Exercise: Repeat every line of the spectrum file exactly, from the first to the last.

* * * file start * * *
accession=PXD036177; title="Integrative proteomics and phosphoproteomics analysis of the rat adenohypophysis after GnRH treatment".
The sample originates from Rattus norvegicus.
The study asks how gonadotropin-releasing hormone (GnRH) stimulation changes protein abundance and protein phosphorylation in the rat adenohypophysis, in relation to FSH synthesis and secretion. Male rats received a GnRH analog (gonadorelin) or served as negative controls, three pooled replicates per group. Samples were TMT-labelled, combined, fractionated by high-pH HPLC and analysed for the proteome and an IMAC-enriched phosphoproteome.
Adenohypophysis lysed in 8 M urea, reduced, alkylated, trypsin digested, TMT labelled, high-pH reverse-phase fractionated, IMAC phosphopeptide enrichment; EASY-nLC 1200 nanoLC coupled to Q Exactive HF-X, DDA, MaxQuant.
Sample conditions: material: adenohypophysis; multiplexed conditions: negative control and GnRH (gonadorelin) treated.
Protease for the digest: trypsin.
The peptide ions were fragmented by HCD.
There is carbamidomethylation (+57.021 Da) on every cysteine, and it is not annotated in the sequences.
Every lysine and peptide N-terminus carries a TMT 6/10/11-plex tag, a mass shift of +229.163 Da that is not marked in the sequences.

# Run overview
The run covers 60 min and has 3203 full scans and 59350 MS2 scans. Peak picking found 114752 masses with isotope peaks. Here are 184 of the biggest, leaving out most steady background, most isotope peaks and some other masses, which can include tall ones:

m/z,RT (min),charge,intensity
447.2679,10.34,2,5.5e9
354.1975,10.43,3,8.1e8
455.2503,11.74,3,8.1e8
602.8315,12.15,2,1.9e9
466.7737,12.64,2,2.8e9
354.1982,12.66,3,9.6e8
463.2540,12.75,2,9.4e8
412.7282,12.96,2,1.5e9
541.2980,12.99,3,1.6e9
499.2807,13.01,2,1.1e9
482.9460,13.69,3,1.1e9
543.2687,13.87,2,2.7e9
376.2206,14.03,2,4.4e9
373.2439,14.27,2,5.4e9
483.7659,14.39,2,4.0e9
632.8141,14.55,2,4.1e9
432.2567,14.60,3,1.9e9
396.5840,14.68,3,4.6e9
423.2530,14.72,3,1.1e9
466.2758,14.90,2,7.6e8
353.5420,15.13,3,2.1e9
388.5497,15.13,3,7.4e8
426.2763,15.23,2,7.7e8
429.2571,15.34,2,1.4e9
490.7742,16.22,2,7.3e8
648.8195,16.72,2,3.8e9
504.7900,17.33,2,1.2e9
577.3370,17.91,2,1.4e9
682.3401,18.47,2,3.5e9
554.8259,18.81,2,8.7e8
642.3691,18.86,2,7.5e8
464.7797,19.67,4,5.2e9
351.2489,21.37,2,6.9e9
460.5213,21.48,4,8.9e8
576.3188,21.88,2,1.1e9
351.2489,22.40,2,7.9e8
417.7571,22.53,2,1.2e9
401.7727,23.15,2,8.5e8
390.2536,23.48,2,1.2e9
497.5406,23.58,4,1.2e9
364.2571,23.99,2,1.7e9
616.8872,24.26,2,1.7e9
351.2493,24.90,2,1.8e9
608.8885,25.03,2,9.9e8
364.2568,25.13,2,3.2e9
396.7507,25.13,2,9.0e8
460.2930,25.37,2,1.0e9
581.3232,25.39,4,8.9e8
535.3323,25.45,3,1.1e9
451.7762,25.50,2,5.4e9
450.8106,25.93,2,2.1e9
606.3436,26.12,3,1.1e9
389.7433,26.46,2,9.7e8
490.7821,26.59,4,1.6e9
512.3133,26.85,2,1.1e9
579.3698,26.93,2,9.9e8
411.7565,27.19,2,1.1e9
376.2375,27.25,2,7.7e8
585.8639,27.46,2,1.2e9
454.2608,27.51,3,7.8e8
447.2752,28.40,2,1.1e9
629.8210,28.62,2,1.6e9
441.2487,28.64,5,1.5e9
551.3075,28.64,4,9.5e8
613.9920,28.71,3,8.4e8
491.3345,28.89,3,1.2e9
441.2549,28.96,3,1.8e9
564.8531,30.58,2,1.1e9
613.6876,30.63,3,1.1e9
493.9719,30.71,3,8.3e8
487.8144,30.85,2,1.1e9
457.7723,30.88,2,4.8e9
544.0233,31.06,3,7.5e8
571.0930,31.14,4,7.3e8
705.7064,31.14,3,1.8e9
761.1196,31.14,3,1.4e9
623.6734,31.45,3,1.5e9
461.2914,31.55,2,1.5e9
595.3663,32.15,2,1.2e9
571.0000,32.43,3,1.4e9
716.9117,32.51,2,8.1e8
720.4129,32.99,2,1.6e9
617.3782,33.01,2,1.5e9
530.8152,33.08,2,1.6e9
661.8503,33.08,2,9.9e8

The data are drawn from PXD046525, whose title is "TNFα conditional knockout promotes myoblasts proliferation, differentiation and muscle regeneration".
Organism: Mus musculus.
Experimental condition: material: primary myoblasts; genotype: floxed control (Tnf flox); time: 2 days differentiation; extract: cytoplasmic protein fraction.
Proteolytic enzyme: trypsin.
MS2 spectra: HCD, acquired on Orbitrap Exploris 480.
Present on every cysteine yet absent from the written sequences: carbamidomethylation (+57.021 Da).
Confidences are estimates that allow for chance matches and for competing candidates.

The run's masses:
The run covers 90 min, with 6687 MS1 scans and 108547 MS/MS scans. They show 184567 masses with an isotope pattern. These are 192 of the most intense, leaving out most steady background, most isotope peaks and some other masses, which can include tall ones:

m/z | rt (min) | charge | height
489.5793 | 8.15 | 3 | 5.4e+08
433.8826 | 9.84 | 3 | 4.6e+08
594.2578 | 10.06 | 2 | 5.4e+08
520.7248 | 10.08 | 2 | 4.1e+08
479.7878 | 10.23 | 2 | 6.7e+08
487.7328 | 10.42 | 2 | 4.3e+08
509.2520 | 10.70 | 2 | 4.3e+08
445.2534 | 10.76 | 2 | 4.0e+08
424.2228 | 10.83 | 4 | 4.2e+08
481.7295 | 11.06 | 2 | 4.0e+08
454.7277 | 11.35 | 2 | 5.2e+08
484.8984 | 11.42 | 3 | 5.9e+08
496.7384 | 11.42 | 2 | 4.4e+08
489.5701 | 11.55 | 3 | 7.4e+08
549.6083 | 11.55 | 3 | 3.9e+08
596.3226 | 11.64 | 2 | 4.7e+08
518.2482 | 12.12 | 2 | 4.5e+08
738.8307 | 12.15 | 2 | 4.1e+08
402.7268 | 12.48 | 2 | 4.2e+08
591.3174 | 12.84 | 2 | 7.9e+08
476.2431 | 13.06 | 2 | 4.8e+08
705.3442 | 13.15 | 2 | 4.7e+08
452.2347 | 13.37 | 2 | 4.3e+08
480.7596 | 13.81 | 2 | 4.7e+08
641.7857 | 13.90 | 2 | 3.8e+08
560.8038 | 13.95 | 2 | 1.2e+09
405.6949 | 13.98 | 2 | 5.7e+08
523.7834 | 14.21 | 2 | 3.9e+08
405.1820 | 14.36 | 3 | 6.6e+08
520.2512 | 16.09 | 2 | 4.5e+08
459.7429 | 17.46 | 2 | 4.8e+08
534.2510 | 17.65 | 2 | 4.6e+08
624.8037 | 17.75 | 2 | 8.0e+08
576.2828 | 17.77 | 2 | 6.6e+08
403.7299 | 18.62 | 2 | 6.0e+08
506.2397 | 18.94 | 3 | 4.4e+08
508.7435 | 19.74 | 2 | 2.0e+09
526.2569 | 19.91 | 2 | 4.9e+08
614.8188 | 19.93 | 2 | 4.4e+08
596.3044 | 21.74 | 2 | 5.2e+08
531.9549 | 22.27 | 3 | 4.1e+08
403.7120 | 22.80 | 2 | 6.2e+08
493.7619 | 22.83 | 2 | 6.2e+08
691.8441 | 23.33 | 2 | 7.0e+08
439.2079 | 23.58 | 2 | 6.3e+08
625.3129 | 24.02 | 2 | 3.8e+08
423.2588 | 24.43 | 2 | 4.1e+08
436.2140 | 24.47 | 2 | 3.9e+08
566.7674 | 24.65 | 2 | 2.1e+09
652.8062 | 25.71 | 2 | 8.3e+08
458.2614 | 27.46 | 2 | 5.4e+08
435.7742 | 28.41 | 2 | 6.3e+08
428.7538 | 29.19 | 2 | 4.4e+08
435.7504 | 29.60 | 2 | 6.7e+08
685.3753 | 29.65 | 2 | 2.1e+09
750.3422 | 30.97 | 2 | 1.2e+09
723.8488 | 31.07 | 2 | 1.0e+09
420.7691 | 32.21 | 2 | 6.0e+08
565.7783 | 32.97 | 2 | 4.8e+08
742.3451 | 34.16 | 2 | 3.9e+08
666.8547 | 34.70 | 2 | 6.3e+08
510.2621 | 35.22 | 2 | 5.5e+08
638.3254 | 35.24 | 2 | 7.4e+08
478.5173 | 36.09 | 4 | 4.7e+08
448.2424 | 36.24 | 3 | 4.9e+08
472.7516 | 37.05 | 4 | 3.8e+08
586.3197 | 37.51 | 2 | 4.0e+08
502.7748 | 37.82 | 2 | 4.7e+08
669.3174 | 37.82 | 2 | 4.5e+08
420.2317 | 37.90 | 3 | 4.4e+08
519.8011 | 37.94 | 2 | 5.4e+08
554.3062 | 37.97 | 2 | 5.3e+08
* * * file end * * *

accession=PXD036177; title="Integrative proteomics and phosphoproteomics analysis of the rat adenohypophysis after GnRH treatment".
The sample originates from Rattus norvegicus.
The study asks how gonadotropin-releasing hormone (GnRH) stimulation changes protein abundance and protein phosphorylation in the rat adenohypophysis, in relation to FSH synthesis and secretion. Male rats received a GnRH analog (gonadorelin) or served as negative controls, three pooled replicates per group. Samples were TMT-labelled, combined, fractionated by high-pH HPLC and analysed for the proteome and an IMAC-enriched phosphoproteome.
Adenohypophysis lysed in 8 M urea, reduced, alkylated, trypsin digested, TMT labelled, high-pH reverse-phase fractionated, IMAC phosphopeptide enrichment; EASY-nLC 1200 nanoLC coupled to Q Exactive HF-X, DDA, MaxQuant.
Sample conditions: material: adenohypophysis; multiplexed conditions: negative control and GnRH (gonadorelin) treated.
Protease for the digest: trypsin.
The peptide ions were fragmented by HCD.
There is carbamidomethylation (+57.021 Da) on every cysteine, and it is not annotated in the sequences.
Every lysine and peptide N-terminus carries a TMT 6/10/11-plex tag, a mass shift of +229.163 Da that is not marked in the sequences.

# Run overview
The run covers 60 min and has 3203 full scans and 59350 MS2 scans. Peak picking found 114752 masses with isotope peaks. Here are 184 of the biggest, leaving out most steady background, most isotope peaks and some other masses, which can include tall ones:

m/z,RT (min),charge,intensity
447.2679,10.34,2,5.5e9
354.1975,10.43,3,8.1e8
455.2503,11.74,3,8.1e8
602.8315,12.15,2,1.9e9
466.7737,12.64,2,2.8e9
354.1982,12.66,3,9.6e8
463.2540,12.75,2,9.4e8
412.7282,12.96,2,1.5e9
541.2980,12.99,3,1.6e9
499.2807,13.01,2,1.1e9
482.9460,13.69,3,1.1e9
543.2687,13.87,2,2.7e9
376.2206,14.03,2,4.4e9
373.2439,14.27,2,5.4e9
483.7659,14.39,2,4.0e9
632.8141,14.55,2,4.1e9
432.2567,14.60,3,1.9e9
396.5840,14.68,3,4.6e9
423.2530,14.72,3,1.1e9
466.2758,14.90,2,7.6e8
353.5420,15.13,3,2.1e9
388.5497,15.13,3,7.4e8
426.2763,15.23,2,7.7e8
429.2571,15.34,2,1.4e9
490.7742,16.22,2,7.3e8
648.8195,16.72,2,3.8e9
504.7900,17.33,2,1.2e9
577.3370,17.91,2,1.4e9
682.3401,18.47,2,3.5e9
554.8259,18.81,2,8.7e8
642.3691,18.86,2,7.5e8
464.7797,19.67,4,5.2e9
351.2489,21.37,2,6.9e9
460.5213,21.48,4,8.9e8
576.3188,21.88,2,1.1e9
351.2489,22.40,2,7.9e8
417.7571,22.53,2,1.2e9
401.7727,23.15,2,8.5e8
390.2536,23.48,2,1.2e9
497.5406,23.58,4,1.2e9
364.2571,23.99,2,1.7e9
616.8872,24.26,2,1.7e9
351.2493,24.90,2,1.8e9
608.8885,25.03,2,9.9e8
364.2568,25.13,2,3.2e9
396.7507,25.13,2,9.0e8
460.2930,25.37,2,1.0e9
581.3232,25.39,4,8.9e8
535.3323,25.45,3,1.1e9
451.7762,25.50,2,5.4e9
450.8106,25.93,2,2.1e9
606.3436,26.12,3,1.1e9
389.7433,26.46,2,9.7e8
490.7821,26.59,4,1.6e9
512.3133,26.85,2,1.1e9
579.3698,26.93,2,9.9e8
411.7565,27.19,2,1.1e9
376.2375,27.25,2,7.7e8
585.8639,27.46,2,1.2e9
454.2608,27.51,3,7.8e8
447.2752,28.40,2,1.1e9
629.8210,28.62,2,1.6e9
441.2487,28.64,5,1.5e9
551.3075,28.64,4,9.5e8
613.9920,28.71,3,8.4e8
491.3345,28.89,3,1.2e9
441.2549,28.96,3,1.8e9
564.8531,30.58,2,1.1e9
613.6876,30.63,3,1.1e9
493.9719,30.71,3,8.3e8
487.8144,30.85,2,1.1e9
457.7723,30.88,2,4.8e9
544.0233,31.06,3,7.5e8
571.0930,31.14,4,7.3e8
705.7064,31.14,3,1.8e9
761.1196,31.14,3,1.4e9
623.6734,31.45,3,1.5e9
461.2914,31.55,2,1.5e9
595.3663,32.15,2,1.2e9
571.0000,32.43,3,1.4e9
716.9117,32.51,2,8.1e8
720.4129,32.99,2,1.6e9
617.3782,33.01,2,1.5e9
530.8152,33.08,2,1.6e9
661.8503,33.08,2,9.9e8

The data are drawn from PXD046525, whose title is "TNFα conditional knockout promotes myoblasts proliferation, differentiation and muscle regeneration".
Organism: Mus musculus.
Experimental condition: material: primary myoblasts; genotype: floxed control (Tnf flox); time: 2 days differentiation; extract: cytoplasmic protein fraction.
Proteolytic enzyme: trypsin.
MS2 spectra: HCD, acquired on Orbitrap Exploris 480.
Present on every cysteine yet absent from the written sequences: carbamidomethylation (+57.021 Da).
Confidences are estimates that allow for chance matches and for competing candidates.

The run's masses:
The run covers 90 min, with 6687 MS1 scans and 108547 MS/MS scans. They show 184567 masses with an isotope pattern. These are 192 of the most intense, leaving out most steady background, most isotope peaks and some other masses, which can include tall ones:

m/z | rt (min) | charge | height
489.5793 | 8.15 | 3 | 5.4e+08
433.8826 | 9.84 | 3 | 4.6e+08
594.2578 | 10.06 | 2 | 5.4e+08
520.7248 | 10.08 | 2 | 4.1e+08
479.7878 | 10.23 | 2 | 6.7e+08
487.7328 | 10.42 | 2 | 4.3e+08
509.2520 | 10.70 | 2 | 4.3e+08
445.2534 | 10.76 | 2 | 4.0e+08
424.2228 | 10.83 | 4 | 4.2e+08
481.7295 | 11.06 | 2 | 4.0e+08
454.7277 | 11.35 | 2 | 5.2e+08
484.8984 | 11.42 | 3 | 5.9e+08
496.7384 | 11.42 | 2 | 4.4e+08
489.5701 | 11.55 | 3 | 7.4e+08
549.6083 | 11.55 | 3 | 3.9e+08
596.3226 | 11.64 | 2 | 4.7e+08
518.2482 | 12.12 | 2 | 4.5e+08
738.8307 | 12.15 | 2 | 4.1e+08
402.7268 | 12.48 | 2 | 4.2e+08
591.3174 | 12.84 | 2 | 7.9e+08
476.2431 | 13.06 | 2 | 4.8e+08
705.3442 | 13.15 | 2 | 4.7e+08
452.2347 | 13.37 | 2 | 4.3e+08
480.7596 | 13.81 | 2 | 4.7e+08
641.7857 | 13.90 | 2 | 3.8e+08
560.8038 | 13.95 | 2 | 1.2e+09
405.6949 | 13.98 | 2 | 5.7e+08
523.7834 | 14.21 | 2 | 3.9e+08
405.1820 | 14.36 | 3 | 6.6e+08
520.2512 | 16.09 | 2 | 4.5e+08
459.7429 | 17.46 | 2 | 4.8e+08
534.2510 | 17.65 | 2 | 4.6e+08
624.8037 | 17.75 | 2 | 8.0e+08
576.2828 | 17.77 | 2 | 6.6e+08
403.7299 | 18.62 | 2 | 6.0e+08
506.2397 | 18.94 | 3 | 4.4e+08
508.7435 | 19.74 | 2 | 2.0e+09
526.2569 | 19.91 | 2 | 4.9e+08
614.8188 | 19.93 | 2 | 4.4e+08
596.3044 | 21.74 | 2 | 5.2e+08
531.9549 | 22.27 | 3 | 4.1e+08
403.7120 | 22.80 | 2 | 6.2e+08
493.7619 | 22.83 | 2 | 6.2e+08
691.8441 | 23.33 | 2 | 7.0e+08
439.2079 | 23.58 | 2 | 6.3e+08
625.3129 | 24.02 | 2 | 3.8e+08
423.2588 | 24.43 | 2 | 4.1e+08
436.2140 | 24.47 | 2 | 3.9e+08
566.7674 | 24.65 | 2 | 2.1e+09
652.8062 | 25.71 | 2 | 8.3e+08
458.2614 | 27.46 | 2 | 5.4e+08
435.7742 | 28.41 | 2 | 6.3e+08
428.7538 | 29.19 | 2 | 4.4e+08
435.7504 | 29.60 | 2 | 6.7e+08
685.3753 | 29.65 | 2 | 2.1e+09
750.3422 | 30.97 | 2 | 1.2e+09
723.8488 | 31.07 | 2 | 1.0e+09
420.7691 | 32.21 | 2 | 6.0e+08
565.7783 | 32.97 | 2 | 4.8e+08
742.3451 | 34.16 | 2 | 3.9e+08
666.8547 | 34.70 | 2 | 6.3e+08
510.2621 | 35.22 | 2 | 5.5e+08
638.3254 | 35.24 | 2 | 7.4e+08
478.5173 | 36.09 | 4 | 4.7e+08
448.2424 | 36.24 | 3 | 4.9e+08
472.7516 | 37.05 | 4 | 3.8e+08
586.3197 | 37.51 | 2 | 4.0e+08
502.7748 | 37.82 | 2 | 4.7e+08
669.3174 | 37.82 | 2 | 4.5e+08
420.2317 | 37.90 | 3 | 4.4e+08
519.8011 | 37.94 | 2 | 5.4e+08
554.3062 | 37.97 | 2 | 5.3e+08